Dan tdaxp said...

Agreed. A thoughtful analysis.

On your three points...

To achieve its goal of eliminating the Iraqi nationalist identity, AQI needs to create a self-sustaining cycle of violence between Sunni and Shia communities, and needs to eliminate the state's monopoly on legitimate violence and provision of social services. AQI can accomplish the first objective in three ways. First, they can launch information campaigns portraying local personal violence in political terms. Second, they can also attack 'linking nodes' between Sunni and Shia communities, such as mixed marriages and mixed neighborhoods. Increasing the social distance between Sunni and Shia individuals increases their costs in overcoming AQI propaganda. Third, they can attack systempunkts – targets that have the ability to cause cascading social collapse (the Al-Askari bombing is an example).

1. True, but informational campaigns are everywhere (they're called propaganda), and as even the very low stakes American political scene demonstrates, people get cynical quickly.

2. Marriages are obviously a sensitive point, and AQI overreaching on marriages appear to be behind the Anbar Awakening.

Further, separation between communities decreases violence, as there are less points of daily contention.

So I agree on your subpoints for (2), but note the work both ways, too.

(3) I take it you disagree with Robb's economic-material view of systempunkt, as you are using a symbolic act as a systempunkt?

As I understand him, John believes that symbolic acts can cause real problems, but their lack of "substance" means that repeated such acts suffer from declining returns. This is compared to attacks on economic infrastructure, which can lead to city take-downs, etc.

Dan tdaxp said...

PS: America's core goal in Iraq may be "“An Iraq that is peaceful, united, stable, democratic, and secure," in the same (rhetorical) sense that America's interest in the NPT is the complete denuclearization of all states.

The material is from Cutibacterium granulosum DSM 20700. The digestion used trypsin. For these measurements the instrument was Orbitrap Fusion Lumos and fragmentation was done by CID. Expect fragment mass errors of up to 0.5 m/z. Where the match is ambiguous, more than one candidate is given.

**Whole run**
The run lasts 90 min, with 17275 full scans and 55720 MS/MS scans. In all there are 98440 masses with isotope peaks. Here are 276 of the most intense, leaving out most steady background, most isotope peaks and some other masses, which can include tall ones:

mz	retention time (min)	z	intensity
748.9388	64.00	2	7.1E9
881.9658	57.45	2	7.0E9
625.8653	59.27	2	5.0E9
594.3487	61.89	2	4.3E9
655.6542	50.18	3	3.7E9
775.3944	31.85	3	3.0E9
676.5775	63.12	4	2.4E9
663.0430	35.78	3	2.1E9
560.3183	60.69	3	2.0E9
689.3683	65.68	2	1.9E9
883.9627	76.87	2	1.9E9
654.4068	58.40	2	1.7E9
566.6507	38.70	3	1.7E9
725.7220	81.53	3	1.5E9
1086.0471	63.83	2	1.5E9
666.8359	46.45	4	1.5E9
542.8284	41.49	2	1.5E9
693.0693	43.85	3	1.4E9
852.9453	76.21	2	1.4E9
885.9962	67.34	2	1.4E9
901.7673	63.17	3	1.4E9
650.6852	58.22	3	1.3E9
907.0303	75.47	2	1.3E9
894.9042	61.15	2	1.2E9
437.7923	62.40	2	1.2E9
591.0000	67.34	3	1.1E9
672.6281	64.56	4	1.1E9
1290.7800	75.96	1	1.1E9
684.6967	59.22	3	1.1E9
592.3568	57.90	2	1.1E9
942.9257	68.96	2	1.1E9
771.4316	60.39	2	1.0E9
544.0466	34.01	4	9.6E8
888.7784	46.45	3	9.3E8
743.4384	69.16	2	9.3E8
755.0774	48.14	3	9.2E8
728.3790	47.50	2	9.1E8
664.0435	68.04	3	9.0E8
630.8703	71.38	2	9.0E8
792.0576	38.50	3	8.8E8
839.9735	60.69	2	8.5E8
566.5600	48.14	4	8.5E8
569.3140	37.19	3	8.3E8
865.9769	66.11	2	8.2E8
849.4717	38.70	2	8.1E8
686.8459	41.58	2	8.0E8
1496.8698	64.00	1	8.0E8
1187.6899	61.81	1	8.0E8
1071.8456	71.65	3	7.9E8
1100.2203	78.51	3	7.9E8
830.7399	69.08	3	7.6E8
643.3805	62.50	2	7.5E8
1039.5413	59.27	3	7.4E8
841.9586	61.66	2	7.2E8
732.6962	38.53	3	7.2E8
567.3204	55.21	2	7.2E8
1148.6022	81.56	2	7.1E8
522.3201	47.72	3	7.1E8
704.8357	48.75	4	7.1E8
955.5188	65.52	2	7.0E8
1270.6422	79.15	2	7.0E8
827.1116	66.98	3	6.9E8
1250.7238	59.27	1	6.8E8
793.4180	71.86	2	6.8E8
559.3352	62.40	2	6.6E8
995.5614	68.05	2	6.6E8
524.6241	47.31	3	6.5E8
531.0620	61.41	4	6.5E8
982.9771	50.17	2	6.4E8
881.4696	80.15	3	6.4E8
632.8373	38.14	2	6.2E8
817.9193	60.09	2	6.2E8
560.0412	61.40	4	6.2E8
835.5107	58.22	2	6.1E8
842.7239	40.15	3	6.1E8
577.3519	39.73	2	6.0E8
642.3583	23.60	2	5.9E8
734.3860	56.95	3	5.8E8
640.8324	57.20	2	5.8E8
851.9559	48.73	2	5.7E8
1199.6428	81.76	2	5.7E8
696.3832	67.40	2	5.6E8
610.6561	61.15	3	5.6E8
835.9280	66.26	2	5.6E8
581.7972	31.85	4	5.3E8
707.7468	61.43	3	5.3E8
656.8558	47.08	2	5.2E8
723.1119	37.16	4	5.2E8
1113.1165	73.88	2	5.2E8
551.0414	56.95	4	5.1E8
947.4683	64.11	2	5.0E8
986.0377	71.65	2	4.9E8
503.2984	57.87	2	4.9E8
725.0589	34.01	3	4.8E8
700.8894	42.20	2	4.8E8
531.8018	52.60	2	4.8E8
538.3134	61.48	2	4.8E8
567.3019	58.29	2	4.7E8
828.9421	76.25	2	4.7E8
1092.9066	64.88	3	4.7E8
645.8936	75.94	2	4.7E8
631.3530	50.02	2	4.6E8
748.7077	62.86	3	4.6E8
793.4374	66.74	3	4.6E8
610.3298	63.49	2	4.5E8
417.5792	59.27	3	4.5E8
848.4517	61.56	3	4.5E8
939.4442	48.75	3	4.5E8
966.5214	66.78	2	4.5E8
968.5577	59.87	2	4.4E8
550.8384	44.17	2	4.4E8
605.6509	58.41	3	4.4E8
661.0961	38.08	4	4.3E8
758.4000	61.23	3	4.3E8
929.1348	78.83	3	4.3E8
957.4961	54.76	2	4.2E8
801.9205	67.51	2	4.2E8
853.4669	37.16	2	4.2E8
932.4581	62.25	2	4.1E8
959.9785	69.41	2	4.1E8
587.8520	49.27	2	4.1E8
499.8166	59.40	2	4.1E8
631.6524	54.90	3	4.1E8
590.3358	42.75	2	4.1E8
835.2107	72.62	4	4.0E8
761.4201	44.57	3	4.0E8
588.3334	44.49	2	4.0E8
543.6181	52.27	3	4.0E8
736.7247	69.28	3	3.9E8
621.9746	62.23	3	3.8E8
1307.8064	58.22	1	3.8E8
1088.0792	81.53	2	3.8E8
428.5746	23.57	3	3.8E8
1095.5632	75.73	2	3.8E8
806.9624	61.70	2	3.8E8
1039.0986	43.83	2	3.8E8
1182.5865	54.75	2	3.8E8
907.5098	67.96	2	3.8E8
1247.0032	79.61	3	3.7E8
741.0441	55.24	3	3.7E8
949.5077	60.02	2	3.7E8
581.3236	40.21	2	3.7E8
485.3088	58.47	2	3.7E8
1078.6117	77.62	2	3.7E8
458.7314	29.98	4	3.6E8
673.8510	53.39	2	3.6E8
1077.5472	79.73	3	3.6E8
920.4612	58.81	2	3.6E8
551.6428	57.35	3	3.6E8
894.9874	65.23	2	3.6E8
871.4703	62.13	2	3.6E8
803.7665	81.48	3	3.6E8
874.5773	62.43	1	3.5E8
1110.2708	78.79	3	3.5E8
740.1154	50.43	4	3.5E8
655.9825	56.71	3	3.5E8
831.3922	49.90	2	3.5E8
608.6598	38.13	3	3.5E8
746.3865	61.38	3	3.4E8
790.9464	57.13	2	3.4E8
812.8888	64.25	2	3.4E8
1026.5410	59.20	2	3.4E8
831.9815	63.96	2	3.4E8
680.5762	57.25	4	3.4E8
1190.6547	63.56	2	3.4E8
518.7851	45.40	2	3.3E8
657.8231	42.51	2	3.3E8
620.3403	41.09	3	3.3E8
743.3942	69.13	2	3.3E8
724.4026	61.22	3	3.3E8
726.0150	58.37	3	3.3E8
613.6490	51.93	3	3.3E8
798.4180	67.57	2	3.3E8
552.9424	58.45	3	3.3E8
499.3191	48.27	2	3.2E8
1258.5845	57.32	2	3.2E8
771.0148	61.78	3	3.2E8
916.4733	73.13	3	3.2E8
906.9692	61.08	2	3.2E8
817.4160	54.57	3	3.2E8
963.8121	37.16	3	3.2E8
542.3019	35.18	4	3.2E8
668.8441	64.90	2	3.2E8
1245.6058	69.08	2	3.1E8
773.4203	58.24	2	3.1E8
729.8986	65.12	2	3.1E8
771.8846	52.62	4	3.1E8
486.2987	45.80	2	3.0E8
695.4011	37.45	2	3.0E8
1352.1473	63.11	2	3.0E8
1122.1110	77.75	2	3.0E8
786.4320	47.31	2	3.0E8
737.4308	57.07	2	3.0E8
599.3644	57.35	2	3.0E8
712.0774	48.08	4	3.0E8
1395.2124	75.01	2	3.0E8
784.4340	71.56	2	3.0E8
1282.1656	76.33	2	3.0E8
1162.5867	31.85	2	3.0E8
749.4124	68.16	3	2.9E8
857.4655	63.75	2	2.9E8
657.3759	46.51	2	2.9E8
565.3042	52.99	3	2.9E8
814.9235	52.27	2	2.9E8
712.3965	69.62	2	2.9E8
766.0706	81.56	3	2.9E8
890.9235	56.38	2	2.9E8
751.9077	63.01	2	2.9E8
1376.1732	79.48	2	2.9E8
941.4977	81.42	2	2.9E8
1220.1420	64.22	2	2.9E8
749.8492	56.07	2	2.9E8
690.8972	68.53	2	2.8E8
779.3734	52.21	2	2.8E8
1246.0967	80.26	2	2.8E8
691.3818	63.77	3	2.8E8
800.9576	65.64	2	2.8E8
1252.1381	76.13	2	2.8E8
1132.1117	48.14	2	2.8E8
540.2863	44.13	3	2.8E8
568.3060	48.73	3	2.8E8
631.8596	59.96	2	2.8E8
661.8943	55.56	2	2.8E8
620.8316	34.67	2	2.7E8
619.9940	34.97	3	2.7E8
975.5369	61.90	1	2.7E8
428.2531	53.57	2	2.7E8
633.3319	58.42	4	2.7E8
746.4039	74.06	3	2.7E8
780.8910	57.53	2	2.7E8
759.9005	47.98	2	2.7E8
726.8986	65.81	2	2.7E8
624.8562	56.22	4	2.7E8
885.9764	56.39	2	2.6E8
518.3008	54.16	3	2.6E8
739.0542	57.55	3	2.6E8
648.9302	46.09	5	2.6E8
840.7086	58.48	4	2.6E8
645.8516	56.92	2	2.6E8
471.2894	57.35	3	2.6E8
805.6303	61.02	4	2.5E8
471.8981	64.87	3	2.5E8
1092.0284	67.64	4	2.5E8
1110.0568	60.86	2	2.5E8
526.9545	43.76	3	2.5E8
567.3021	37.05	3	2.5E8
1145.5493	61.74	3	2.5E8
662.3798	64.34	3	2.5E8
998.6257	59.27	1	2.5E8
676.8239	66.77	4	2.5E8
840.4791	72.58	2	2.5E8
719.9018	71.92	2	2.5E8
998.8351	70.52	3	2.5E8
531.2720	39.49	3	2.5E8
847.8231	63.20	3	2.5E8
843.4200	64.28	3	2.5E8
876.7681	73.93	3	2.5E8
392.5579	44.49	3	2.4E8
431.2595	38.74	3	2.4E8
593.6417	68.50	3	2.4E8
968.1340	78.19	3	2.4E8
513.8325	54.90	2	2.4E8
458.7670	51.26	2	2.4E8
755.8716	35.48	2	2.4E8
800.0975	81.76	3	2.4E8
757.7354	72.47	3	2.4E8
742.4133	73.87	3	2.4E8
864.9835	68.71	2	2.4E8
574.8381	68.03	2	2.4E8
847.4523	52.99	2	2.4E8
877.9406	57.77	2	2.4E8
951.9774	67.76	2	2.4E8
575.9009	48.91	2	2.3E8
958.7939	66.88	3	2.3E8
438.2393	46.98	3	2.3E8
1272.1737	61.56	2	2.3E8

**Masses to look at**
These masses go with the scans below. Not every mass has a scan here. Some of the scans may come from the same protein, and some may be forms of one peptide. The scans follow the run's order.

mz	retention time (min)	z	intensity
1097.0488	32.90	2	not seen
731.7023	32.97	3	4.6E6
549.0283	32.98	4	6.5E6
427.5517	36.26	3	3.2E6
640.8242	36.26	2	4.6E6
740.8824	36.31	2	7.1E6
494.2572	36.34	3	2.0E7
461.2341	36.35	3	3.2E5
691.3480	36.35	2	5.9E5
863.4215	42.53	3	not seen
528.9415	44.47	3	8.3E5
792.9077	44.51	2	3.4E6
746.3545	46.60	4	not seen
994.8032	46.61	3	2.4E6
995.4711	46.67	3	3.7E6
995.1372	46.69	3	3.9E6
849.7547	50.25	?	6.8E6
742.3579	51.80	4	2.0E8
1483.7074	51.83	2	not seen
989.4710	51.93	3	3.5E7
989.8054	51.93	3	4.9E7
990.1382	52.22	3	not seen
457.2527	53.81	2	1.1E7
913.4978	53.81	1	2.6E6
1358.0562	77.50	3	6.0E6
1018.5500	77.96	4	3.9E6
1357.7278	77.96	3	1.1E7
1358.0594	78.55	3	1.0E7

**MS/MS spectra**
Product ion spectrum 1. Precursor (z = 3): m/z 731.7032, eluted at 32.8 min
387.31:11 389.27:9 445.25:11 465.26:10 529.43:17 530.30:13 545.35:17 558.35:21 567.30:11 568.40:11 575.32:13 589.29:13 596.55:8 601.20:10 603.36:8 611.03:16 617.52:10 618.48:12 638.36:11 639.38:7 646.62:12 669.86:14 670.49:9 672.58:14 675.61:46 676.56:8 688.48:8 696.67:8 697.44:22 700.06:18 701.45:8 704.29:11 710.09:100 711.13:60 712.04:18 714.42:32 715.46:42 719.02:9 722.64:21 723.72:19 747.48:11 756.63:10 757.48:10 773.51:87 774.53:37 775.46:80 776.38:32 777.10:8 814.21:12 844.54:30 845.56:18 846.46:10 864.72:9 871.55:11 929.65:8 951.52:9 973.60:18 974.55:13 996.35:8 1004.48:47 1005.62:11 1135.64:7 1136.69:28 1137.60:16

(This is in accordance with the American way of war, which is to act as a spoiler for enemies.)

America's actual core goal in Iraq appears to be create a country that is not anti-American, not Qaedist, not Baathist, and not dominated by Iran. I would like to see your analysis on how AQI might combat that.

A.E. said...

Insightful analysis. Have you read any of the papers on SWJ about tribal advisors?

Adrian said...

Dan:

Given the readiness with which Arabs in general accept the 'word on the street' (for decades it was the only way most Arabs got any information due to authoritarian control of regular media outlets) it's my impression that cynicism would not be any higher for AQI propaganda than Western media. Remember, this is Iraq, where Sunni Arabs believed (maybe some still do?) that they are the majority of the country, that Israel was behind 9/11, etc. Propaganda spreads easily.

There are diminishing returns to symbolic terrorism in the medium term, but you really only need one such 'success' to start the cycle of violence you need. After intra-communal violence gets started, it fuels itself via revenge, shame/honor killings, etc.

The stated interests in that National Security Strategy is of course a pipe dream, but AQI's strategy works against our actual goals that you state (plus that of state capacity building) as well. I suppose AQI would agree that Iraq dominated by Iran or the Ba'ath is bad. But really the easiest thing AQI can do to foil American goals is to create a failed state. Such a country would remain anti-American, would be easily dominated by Iran (or at least wouldn't be a buffer against Iran for American allies in the region), and might necessitate substantial American blood and treasure for years to come (bleeding America dry like the mujahideen did the USSR).

Adrian said...

AE - I've heard McCallister talk and read some of his stuff but I haven't read any of SWJ's actual 'Journal'.

GMS said...

great blog, Adrian.

Adrian said...

A slightly reworked version has been posted over at Threatswatch.

link